You can be registered at King's College London NHS Health Centre if:
You are a current student of the University
You are employed by the University
You are the partner of a student or staff member at the University living at the same address.
You must provide your student/staff member ID number at registration. Once you have completed the registration form you can book appointments with the doctor or nurse straight away.
Please see our catchment area to determine whether you will need to register as an Out Of Area registration
You can complete our Registration Form at home and send it in to our email address (firstname.lastname@example.org)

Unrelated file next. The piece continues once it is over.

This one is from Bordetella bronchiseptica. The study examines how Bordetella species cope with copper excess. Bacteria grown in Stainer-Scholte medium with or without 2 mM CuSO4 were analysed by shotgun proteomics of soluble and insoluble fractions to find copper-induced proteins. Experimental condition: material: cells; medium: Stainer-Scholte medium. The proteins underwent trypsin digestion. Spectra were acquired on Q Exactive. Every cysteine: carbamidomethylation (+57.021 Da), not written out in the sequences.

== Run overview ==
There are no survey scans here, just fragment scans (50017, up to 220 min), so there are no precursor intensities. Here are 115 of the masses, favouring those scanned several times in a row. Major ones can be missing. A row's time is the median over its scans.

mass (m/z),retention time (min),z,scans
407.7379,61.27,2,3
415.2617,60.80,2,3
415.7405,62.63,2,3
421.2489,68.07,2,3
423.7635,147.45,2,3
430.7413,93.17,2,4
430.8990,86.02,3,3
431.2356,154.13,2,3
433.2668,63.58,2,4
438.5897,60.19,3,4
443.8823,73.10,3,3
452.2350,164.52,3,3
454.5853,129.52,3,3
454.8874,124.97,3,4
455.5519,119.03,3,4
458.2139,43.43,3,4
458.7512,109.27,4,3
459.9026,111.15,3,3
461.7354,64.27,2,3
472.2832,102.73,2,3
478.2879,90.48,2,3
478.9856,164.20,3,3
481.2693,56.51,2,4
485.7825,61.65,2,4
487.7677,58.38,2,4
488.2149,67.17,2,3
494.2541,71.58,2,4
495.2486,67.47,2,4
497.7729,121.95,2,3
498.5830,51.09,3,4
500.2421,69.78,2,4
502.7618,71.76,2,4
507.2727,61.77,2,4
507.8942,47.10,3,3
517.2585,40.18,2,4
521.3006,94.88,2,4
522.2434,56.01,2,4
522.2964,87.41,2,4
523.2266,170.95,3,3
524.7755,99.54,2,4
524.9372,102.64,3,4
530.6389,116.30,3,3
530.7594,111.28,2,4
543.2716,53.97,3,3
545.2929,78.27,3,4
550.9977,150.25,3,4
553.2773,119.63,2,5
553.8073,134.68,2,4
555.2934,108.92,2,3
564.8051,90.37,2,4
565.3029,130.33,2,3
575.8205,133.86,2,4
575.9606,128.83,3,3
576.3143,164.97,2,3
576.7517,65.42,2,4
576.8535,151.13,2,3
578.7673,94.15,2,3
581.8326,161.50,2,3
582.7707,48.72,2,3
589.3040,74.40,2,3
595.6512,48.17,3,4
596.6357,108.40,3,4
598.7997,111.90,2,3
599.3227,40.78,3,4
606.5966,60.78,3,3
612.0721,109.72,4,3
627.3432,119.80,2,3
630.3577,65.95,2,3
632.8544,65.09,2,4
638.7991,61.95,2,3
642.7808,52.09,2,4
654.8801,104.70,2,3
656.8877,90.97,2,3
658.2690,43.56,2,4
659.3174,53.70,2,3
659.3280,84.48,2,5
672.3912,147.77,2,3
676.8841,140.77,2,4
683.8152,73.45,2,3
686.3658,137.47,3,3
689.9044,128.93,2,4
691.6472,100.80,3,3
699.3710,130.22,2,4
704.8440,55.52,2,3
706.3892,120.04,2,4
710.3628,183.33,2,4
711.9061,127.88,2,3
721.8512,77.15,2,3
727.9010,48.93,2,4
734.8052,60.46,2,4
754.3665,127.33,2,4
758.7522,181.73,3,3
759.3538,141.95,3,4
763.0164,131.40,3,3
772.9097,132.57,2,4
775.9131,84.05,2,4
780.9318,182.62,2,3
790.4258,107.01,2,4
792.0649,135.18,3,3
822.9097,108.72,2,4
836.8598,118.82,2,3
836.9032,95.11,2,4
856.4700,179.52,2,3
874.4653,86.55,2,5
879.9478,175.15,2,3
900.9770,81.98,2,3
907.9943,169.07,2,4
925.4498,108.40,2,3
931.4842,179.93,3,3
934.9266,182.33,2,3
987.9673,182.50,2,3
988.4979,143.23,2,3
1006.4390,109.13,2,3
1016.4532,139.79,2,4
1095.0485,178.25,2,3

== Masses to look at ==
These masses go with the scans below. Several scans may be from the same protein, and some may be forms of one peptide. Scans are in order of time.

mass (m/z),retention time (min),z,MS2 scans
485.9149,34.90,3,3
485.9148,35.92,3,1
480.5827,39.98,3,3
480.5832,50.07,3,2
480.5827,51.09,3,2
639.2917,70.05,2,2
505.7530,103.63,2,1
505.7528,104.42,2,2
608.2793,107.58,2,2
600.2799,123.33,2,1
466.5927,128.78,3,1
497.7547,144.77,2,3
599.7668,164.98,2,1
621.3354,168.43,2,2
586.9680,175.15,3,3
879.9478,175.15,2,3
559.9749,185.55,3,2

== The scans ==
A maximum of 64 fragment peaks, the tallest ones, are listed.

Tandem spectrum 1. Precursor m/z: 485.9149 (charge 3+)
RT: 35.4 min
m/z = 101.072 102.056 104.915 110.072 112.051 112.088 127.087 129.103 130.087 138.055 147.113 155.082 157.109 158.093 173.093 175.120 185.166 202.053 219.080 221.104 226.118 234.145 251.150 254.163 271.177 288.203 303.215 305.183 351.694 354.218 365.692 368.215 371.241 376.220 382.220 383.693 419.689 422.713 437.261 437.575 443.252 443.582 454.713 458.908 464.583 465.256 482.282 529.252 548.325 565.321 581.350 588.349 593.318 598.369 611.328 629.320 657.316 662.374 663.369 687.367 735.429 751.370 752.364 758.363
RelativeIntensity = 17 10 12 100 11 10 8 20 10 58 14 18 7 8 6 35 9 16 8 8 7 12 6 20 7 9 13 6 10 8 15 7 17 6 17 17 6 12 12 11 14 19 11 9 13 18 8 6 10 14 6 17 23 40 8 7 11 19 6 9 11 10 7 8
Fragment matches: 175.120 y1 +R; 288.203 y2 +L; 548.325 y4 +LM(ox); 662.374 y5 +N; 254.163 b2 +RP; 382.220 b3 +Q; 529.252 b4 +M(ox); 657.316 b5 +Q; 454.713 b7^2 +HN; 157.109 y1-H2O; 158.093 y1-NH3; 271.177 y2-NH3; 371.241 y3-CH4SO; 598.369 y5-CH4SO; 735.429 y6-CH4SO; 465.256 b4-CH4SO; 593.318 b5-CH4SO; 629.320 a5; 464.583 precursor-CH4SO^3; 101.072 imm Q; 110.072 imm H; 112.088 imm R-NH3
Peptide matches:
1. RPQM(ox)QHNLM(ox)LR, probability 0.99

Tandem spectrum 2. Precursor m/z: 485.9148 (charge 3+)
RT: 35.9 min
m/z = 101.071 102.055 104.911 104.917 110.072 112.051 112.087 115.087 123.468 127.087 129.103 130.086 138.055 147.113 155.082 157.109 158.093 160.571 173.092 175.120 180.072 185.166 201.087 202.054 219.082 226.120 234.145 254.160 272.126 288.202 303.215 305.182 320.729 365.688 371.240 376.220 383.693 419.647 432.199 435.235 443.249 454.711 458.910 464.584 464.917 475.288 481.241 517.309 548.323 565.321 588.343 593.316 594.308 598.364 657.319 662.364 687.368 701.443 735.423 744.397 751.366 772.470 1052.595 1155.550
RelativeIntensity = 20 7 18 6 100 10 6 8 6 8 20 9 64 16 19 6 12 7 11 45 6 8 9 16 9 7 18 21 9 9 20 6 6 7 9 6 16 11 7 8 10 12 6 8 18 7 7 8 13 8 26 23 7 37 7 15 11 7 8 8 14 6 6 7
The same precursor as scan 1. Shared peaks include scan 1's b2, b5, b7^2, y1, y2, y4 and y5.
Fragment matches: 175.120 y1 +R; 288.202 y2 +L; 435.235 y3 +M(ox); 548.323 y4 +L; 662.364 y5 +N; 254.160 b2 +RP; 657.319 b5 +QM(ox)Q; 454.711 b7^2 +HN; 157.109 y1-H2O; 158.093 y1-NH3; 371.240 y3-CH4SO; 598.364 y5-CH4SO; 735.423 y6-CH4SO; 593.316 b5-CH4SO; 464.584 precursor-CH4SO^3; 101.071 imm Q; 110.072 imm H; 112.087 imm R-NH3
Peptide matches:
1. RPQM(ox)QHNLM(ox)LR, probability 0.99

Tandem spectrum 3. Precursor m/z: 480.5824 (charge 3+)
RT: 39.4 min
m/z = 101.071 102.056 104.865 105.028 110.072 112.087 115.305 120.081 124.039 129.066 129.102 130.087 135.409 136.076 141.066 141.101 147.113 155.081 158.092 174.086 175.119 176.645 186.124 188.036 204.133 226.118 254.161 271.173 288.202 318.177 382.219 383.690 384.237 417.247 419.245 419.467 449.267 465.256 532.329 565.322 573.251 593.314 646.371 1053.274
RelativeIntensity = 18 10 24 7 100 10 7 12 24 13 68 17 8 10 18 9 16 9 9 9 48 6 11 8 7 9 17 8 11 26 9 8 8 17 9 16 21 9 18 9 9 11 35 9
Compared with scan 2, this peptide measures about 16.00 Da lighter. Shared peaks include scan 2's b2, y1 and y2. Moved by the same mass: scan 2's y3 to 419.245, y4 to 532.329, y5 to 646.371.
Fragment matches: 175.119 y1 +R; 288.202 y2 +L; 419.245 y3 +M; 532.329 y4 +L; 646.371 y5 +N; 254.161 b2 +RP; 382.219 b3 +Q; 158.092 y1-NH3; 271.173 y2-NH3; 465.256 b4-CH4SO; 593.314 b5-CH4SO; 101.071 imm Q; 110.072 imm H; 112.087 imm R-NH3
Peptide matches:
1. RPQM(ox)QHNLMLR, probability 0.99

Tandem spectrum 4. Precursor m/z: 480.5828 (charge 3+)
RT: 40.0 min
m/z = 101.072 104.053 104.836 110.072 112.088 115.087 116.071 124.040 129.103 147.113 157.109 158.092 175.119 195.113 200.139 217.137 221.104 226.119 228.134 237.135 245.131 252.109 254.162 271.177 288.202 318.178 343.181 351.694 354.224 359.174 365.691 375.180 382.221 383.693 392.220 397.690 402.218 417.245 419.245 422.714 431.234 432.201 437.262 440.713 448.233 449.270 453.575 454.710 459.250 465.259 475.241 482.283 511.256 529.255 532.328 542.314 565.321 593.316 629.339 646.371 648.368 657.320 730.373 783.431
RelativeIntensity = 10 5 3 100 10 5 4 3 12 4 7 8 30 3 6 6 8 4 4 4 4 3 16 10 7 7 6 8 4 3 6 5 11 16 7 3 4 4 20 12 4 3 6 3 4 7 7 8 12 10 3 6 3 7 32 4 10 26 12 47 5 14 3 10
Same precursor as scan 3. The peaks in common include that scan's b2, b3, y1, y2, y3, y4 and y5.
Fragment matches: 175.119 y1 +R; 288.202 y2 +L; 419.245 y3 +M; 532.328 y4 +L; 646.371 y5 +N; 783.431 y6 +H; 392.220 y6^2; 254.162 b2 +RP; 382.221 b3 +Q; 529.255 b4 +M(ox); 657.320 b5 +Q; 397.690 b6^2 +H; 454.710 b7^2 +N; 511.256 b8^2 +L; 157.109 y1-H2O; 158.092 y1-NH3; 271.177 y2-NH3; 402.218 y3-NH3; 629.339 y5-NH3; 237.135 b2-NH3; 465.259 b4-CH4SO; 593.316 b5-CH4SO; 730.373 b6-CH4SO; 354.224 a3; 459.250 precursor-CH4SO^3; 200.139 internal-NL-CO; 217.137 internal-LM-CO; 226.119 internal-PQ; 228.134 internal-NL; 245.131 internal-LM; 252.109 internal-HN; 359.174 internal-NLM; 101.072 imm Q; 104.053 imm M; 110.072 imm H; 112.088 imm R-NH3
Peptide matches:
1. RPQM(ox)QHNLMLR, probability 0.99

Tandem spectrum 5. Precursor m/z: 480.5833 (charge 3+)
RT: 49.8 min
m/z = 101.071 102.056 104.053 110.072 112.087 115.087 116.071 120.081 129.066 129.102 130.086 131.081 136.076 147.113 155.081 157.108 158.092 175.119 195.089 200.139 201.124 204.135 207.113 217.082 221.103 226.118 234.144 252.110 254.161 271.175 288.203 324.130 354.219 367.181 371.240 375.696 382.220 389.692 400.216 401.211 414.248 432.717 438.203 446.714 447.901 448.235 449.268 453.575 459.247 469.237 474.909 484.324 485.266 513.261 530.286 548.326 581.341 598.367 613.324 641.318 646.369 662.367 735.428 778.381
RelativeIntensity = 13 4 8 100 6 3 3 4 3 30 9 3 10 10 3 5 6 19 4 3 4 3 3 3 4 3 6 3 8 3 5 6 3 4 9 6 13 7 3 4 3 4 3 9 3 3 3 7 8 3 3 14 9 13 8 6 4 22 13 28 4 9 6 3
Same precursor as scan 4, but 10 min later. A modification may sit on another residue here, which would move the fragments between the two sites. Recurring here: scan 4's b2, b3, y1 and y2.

Alternatively you may print off a registration form, fill it out and bring it into the practice before you book an appointment.
If you are completing the form at home on your own device please ensure you complete all questions as best you can and name the file with your SURNAME & FIRST NAME. Occasionally registration forms are sent into us blank which delays our ability to register you with the GP. To avoid this happening please download the form from the website and save it on to your computer before filling it in. You should only edit and save the file stored on your computer, otherwise the data will be removed when you save it. You can then send the file through as an email attachment.
OUT OF AREA REGISTRATION
New arrangements introduced from January 2015 give people a greater choice when choosing a GP practice. Patients may approach any GP practice, even if they live outside the practice area, to see if they will be accepted on to the patient list.